At least 250,000 refugees have crossed into countries neighbouring Sudan since April 15, after a rivalry between army general Abdel Fattah al-Burhan and the head of the paramilitary Rapid Support Forces, Mohamed Hamdan “Hemedti” Dagalo, turned into an armed conflict.
Another 843,000 people are displaced internally, the United Nations refugee agency said, bringing the total number of people fleeing their homes over the past six weeks to more than one million.
While most of the worst fighting has taken place in the Sudanese capital, Khartoum, fierce battles also took place in the country’s western region of Darfur, mostly between Arab and Masalit communities. Waves of intercommunal violence have forced at least 60,000 refugees so far to flee into neighbouring Chad.
Aid agencies say the numbers are much higher as people keep streaming every day into the country, and thousands have not been registered so far.
Most of the refugees are in informal settlements along the border and remain at risk from the fighting if they are not moved deeper into the country before the rainy season starts in about four weeks.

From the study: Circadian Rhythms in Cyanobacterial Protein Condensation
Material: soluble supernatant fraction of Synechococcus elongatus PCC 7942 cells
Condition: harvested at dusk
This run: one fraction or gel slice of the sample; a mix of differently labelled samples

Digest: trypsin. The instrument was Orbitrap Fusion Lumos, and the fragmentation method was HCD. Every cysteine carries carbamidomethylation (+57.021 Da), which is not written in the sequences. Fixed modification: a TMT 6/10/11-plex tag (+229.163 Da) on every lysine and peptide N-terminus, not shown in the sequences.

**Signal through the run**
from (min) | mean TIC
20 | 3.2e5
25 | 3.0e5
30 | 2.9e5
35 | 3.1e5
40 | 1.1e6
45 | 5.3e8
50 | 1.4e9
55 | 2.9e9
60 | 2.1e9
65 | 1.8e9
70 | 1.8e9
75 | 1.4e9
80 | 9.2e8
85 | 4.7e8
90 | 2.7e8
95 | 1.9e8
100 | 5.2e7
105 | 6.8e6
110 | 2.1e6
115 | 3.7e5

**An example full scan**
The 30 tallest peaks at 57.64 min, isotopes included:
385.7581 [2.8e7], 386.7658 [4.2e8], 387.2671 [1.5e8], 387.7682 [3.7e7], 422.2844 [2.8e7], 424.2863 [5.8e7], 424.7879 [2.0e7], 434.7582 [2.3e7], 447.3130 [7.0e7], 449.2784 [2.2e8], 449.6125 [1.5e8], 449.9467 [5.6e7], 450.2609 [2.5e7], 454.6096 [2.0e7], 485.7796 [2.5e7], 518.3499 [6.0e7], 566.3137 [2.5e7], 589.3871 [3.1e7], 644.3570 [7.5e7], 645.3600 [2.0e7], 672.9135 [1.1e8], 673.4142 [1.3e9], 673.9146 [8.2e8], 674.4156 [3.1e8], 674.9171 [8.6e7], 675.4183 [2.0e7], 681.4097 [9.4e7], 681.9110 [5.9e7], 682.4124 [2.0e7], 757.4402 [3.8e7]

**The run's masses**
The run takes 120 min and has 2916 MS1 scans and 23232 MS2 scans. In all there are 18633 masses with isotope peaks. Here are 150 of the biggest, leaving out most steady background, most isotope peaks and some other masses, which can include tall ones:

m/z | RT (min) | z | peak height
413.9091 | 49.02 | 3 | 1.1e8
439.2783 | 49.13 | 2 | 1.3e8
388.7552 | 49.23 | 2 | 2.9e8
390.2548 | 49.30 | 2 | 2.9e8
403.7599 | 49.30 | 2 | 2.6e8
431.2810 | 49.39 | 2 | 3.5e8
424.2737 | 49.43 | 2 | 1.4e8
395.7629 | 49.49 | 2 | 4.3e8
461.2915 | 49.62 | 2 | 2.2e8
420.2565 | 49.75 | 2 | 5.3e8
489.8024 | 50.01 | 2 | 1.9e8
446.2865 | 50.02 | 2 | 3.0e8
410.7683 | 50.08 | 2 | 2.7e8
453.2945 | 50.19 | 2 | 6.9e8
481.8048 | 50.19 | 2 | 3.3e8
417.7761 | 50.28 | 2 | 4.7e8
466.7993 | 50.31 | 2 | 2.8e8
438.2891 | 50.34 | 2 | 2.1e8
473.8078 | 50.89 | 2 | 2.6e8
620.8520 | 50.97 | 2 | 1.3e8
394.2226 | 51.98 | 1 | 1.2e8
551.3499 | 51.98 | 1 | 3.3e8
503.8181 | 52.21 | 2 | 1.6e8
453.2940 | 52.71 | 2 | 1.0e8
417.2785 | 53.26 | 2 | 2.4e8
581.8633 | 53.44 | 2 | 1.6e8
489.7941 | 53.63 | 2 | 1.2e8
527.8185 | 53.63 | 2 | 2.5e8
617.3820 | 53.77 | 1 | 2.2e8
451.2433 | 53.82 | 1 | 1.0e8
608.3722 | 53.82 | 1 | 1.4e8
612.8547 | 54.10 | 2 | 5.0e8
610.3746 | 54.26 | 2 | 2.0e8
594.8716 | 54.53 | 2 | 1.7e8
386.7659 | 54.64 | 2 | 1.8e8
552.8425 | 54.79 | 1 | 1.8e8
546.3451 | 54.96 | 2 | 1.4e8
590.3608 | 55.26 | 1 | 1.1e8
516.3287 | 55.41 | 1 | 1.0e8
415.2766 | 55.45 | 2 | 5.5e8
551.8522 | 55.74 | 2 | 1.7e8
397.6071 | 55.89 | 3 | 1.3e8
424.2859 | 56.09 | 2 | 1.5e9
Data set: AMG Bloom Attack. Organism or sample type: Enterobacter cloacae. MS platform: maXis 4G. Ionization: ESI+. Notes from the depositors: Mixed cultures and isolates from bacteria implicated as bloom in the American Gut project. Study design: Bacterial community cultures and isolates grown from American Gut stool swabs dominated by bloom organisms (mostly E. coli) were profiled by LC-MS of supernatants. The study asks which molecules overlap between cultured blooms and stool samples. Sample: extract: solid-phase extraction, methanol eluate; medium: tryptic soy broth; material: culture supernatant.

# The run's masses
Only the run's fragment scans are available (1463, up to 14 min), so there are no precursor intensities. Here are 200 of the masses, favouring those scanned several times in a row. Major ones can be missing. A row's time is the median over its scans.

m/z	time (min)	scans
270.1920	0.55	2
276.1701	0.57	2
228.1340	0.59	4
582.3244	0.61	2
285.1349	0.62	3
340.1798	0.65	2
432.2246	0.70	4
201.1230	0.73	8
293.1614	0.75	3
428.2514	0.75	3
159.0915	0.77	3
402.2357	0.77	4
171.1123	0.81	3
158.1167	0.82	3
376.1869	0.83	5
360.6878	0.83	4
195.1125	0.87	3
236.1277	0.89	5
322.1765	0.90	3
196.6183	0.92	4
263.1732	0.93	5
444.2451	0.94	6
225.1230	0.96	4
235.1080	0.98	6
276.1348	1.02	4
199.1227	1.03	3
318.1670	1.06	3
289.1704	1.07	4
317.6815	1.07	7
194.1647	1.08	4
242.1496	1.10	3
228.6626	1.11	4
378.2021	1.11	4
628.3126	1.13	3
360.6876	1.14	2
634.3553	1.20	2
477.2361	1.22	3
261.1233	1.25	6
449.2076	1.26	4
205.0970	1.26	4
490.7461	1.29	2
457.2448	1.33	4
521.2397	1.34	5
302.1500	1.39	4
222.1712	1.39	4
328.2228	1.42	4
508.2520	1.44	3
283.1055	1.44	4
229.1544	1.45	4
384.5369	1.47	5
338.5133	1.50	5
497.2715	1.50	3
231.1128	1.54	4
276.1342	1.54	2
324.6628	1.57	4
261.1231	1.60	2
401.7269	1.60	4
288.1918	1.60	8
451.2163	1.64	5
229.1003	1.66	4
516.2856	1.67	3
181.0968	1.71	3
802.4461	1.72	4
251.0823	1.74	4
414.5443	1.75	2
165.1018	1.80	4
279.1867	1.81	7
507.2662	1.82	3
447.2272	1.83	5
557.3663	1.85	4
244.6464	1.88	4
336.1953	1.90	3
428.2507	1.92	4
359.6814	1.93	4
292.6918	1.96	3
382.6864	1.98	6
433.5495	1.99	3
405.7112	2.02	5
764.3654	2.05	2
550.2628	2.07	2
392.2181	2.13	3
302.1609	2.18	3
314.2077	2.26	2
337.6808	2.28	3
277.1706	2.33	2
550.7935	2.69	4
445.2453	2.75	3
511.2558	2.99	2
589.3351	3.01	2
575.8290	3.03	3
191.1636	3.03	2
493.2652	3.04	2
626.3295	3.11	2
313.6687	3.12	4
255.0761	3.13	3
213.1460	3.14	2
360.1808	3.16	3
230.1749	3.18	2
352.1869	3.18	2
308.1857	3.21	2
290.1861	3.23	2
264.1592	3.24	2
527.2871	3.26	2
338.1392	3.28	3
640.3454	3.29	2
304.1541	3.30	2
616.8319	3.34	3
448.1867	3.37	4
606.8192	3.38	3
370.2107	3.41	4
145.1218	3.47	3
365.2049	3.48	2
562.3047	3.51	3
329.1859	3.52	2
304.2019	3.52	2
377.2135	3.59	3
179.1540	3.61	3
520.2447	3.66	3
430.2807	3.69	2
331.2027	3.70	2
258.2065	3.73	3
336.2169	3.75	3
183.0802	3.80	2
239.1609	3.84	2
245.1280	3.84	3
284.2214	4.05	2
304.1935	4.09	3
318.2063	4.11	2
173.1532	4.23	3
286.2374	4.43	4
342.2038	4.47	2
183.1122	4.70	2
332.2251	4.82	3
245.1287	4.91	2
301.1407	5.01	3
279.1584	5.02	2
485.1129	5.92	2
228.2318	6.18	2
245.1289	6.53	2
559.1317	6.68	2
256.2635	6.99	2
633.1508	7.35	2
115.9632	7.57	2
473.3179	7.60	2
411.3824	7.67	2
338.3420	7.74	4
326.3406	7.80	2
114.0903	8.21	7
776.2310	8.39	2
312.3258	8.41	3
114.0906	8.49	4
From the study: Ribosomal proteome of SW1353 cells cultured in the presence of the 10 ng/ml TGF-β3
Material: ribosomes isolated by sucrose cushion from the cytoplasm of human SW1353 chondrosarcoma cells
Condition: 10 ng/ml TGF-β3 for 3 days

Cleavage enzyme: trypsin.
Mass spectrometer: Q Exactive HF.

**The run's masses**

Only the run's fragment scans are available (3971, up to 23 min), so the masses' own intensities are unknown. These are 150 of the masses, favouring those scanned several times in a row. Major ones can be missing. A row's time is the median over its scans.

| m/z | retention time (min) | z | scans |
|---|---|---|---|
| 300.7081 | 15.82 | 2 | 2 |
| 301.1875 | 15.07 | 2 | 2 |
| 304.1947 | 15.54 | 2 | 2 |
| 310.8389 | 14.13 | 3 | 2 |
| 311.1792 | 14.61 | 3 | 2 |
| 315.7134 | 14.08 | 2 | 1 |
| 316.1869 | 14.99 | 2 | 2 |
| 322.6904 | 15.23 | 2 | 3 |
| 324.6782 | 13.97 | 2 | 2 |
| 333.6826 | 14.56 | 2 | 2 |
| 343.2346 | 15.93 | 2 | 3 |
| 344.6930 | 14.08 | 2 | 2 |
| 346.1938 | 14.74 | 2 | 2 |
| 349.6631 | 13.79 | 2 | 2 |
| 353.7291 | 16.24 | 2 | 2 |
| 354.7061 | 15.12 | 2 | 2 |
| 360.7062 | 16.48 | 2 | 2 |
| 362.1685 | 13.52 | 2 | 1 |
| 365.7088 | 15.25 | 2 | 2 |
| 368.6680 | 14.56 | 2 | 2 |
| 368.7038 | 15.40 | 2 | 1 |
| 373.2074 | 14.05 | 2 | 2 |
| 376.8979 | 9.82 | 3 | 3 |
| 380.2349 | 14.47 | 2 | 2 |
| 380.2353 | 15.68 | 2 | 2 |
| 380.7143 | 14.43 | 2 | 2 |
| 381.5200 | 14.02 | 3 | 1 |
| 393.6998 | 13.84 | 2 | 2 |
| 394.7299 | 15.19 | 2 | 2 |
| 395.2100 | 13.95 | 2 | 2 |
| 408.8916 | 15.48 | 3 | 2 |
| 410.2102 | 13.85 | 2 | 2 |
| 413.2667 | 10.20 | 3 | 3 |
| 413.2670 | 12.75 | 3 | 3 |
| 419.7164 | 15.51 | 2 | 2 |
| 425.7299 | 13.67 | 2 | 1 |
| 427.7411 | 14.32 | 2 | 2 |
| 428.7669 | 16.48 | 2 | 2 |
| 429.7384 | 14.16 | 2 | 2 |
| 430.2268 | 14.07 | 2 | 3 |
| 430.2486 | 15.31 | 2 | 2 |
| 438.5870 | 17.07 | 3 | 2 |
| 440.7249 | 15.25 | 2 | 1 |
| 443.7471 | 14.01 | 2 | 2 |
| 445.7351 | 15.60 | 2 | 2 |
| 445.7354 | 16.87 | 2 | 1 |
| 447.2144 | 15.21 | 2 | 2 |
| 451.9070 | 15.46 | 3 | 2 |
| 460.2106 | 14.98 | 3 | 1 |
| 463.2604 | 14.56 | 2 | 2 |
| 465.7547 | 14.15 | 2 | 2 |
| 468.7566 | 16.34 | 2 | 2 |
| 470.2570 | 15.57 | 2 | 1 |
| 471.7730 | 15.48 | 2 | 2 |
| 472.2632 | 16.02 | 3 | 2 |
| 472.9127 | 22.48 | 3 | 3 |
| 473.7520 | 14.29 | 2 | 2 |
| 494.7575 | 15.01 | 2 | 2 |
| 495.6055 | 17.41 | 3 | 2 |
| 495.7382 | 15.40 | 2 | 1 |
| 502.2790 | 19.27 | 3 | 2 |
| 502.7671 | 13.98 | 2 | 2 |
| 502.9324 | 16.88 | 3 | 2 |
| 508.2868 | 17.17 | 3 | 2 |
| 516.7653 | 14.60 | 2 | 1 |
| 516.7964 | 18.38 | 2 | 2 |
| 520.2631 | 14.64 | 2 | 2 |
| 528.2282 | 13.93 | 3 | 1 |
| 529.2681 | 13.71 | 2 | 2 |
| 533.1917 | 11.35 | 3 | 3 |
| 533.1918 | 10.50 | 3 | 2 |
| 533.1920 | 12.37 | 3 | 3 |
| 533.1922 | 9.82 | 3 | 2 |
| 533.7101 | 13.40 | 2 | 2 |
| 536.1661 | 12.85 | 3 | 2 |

The UN’s refugee agency UNHCR started to relocate about 1,000 people on Monday amid huge logistical challenges and a shortage of funds.
Resources in Chad were already stretched to assist about 600,000 refugees already in the country before the Sudan crisis.
Al Jazeera spoke to Samantha Power, the chief of the United States Agency for International Development (USAID), who has announced $100m in additional funding to Sudan and countries affected by the conflict in Sudan.
“Since humanitarian conditions are only getting worse, not better inside Sudan, we at USAID are increasing our support to our partners on the ground,” Power said, as she visited one of the camps in eastern Chad hosting refugees from Sudan.